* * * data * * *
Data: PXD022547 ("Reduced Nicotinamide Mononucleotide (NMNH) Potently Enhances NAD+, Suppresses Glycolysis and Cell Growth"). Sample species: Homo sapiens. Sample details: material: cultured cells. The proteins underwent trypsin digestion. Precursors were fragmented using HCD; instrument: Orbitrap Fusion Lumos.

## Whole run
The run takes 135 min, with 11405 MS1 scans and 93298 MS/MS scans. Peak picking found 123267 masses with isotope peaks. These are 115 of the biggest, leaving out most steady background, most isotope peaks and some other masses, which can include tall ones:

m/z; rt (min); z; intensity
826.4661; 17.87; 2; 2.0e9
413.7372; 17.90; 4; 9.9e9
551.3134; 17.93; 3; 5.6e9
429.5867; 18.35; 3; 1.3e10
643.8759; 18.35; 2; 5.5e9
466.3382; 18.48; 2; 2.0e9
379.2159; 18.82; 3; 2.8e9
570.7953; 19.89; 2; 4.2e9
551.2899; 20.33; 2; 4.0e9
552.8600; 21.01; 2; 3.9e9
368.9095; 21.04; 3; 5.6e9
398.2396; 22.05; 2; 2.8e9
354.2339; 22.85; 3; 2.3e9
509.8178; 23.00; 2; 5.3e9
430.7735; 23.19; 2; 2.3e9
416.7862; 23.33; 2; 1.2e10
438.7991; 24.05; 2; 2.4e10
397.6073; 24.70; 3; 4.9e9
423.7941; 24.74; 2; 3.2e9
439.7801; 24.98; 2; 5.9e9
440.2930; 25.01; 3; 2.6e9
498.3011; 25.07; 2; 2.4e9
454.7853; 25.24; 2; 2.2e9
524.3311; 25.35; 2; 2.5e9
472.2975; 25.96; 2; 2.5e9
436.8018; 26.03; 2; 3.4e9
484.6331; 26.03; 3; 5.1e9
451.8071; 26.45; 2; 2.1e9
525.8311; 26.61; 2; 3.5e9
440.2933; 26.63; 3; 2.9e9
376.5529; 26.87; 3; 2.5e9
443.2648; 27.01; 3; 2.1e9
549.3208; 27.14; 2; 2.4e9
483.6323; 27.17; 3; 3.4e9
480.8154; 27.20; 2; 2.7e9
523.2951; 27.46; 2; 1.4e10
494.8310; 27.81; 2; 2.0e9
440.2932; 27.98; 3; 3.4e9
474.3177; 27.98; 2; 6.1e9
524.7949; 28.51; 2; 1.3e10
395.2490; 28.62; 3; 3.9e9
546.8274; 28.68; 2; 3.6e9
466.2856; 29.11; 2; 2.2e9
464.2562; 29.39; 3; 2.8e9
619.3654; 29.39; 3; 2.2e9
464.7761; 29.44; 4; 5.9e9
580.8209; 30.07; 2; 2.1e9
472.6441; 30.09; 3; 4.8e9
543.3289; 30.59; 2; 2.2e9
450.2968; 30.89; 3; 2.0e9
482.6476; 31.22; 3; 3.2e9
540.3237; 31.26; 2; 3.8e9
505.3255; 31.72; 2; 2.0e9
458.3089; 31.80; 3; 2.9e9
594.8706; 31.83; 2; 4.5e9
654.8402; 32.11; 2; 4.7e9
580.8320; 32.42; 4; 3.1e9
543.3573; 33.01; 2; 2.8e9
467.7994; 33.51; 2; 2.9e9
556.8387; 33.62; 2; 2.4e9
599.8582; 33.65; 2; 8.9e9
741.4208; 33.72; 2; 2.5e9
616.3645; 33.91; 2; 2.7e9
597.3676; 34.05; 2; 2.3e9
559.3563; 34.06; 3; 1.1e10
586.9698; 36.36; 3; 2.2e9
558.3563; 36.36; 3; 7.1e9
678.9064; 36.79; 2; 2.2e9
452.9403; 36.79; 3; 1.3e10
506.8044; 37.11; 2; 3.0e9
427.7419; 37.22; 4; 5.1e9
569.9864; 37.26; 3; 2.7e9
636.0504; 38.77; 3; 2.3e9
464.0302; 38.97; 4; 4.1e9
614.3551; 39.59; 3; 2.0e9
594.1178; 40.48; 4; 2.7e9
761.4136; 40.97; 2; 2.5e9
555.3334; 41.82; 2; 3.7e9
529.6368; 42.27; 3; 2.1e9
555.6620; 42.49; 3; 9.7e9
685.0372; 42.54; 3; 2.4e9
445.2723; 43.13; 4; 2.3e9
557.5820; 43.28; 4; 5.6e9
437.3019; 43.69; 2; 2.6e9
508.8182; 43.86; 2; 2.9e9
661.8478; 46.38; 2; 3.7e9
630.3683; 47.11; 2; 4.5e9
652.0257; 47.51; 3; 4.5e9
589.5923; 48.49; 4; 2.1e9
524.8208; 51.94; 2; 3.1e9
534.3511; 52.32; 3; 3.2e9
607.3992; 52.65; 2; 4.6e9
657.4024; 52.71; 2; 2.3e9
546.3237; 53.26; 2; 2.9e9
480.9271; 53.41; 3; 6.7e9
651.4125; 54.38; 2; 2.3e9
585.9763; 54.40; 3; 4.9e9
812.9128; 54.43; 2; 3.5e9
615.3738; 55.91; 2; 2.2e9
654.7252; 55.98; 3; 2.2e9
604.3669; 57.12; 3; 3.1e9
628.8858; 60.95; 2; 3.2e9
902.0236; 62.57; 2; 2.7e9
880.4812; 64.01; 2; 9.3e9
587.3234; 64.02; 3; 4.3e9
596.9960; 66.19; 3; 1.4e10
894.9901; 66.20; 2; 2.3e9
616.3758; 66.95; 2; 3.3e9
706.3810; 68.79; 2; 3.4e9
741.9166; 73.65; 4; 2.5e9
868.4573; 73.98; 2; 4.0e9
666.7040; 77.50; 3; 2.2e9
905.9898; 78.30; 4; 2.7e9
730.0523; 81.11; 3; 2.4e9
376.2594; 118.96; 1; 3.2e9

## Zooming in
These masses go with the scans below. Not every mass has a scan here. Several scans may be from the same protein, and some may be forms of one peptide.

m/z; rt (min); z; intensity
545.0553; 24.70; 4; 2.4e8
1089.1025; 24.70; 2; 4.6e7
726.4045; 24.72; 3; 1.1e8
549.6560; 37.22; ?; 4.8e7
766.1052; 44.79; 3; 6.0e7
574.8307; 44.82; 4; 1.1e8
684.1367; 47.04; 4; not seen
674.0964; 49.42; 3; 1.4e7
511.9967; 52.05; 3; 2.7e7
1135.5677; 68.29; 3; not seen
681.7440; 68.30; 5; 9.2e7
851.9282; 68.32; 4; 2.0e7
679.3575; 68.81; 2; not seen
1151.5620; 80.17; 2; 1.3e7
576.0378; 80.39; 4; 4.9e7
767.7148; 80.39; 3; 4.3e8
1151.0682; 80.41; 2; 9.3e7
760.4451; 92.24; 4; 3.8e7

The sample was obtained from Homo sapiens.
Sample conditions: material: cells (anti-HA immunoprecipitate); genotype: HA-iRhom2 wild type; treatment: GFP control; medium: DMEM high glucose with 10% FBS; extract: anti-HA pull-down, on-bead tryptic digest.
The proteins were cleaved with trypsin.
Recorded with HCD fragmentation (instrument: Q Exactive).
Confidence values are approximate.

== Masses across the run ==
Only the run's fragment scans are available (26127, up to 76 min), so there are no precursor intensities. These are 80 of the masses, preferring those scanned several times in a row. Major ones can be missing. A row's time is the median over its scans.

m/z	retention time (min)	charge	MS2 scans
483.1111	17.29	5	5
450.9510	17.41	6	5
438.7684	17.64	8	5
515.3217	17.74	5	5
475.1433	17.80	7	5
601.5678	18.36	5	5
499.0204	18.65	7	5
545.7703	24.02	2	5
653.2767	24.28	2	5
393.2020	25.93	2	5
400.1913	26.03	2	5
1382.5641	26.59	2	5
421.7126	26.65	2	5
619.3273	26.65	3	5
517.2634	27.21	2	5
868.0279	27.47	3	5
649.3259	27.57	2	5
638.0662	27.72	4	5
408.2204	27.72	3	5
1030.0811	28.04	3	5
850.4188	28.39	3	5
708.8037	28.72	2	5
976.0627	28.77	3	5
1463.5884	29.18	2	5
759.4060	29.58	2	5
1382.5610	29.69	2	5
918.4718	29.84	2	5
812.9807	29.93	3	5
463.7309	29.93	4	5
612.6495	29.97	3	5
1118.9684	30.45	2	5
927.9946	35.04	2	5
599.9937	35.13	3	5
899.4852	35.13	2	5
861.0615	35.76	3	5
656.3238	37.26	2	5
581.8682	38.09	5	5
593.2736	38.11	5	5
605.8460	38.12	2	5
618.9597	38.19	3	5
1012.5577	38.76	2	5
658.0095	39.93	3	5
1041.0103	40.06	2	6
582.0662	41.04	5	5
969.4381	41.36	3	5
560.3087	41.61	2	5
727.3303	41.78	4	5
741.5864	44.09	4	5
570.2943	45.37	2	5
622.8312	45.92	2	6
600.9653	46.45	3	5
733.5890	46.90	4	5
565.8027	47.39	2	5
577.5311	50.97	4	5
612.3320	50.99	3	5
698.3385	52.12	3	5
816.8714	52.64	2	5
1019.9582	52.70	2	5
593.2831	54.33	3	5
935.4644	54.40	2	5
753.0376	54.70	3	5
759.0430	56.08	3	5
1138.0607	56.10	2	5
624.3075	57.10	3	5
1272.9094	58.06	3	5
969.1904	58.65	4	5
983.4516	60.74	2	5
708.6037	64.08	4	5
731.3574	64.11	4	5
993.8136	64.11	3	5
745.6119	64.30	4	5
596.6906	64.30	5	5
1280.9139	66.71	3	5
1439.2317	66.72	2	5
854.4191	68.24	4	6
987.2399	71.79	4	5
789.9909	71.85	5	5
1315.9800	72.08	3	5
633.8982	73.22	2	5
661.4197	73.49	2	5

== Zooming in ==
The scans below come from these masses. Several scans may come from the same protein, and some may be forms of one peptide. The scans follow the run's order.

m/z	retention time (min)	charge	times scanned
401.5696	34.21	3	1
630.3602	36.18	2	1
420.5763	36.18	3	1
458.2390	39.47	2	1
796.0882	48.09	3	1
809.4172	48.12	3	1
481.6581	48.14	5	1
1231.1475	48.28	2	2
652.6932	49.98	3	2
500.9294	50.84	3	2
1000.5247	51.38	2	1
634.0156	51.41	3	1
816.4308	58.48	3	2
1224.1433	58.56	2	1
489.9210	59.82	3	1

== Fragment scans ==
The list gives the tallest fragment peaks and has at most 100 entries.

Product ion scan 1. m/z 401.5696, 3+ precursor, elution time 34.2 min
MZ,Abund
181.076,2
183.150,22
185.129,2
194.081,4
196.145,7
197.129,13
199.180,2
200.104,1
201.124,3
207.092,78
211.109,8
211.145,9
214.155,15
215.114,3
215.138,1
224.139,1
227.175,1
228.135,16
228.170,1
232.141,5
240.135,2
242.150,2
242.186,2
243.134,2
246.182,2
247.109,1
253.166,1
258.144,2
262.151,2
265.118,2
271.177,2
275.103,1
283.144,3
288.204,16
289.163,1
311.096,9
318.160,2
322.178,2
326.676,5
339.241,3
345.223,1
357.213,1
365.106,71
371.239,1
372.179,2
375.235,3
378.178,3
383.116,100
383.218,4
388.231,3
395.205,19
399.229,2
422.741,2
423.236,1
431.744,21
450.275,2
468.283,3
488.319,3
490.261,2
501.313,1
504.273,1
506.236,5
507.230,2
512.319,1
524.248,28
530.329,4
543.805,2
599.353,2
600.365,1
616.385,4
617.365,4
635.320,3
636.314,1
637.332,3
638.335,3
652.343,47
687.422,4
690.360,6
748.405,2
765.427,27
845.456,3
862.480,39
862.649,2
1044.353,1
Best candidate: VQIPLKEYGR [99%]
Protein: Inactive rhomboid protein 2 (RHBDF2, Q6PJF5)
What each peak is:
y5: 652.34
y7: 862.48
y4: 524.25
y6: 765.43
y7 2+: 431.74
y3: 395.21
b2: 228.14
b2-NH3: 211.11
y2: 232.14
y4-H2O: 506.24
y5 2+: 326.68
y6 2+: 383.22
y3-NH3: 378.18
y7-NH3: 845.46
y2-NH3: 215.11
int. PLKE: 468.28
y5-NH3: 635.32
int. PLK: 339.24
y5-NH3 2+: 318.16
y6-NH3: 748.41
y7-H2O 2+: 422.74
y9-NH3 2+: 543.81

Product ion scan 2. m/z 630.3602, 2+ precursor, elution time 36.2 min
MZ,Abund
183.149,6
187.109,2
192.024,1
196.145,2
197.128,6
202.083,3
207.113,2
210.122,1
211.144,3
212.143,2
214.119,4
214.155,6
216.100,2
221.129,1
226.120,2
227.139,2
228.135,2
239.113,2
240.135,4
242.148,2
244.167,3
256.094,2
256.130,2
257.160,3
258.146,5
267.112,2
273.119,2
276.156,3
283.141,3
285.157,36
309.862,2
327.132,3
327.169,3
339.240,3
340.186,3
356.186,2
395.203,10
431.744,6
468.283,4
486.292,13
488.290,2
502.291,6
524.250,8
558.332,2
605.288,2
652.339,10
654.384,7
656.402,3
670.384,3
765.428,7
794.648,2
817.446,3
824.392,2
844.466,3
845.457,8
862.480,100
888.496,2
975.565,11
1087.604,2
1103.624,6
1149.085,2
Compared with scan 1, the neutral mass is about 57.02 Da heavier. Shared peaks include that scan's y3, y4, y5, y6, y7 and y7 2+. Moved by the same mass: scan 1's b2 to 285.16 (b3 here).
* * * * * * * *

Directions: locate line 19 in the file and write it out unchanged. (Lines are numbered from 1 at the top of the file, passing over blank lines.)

430.7735; 23.19; 2; 2.3e9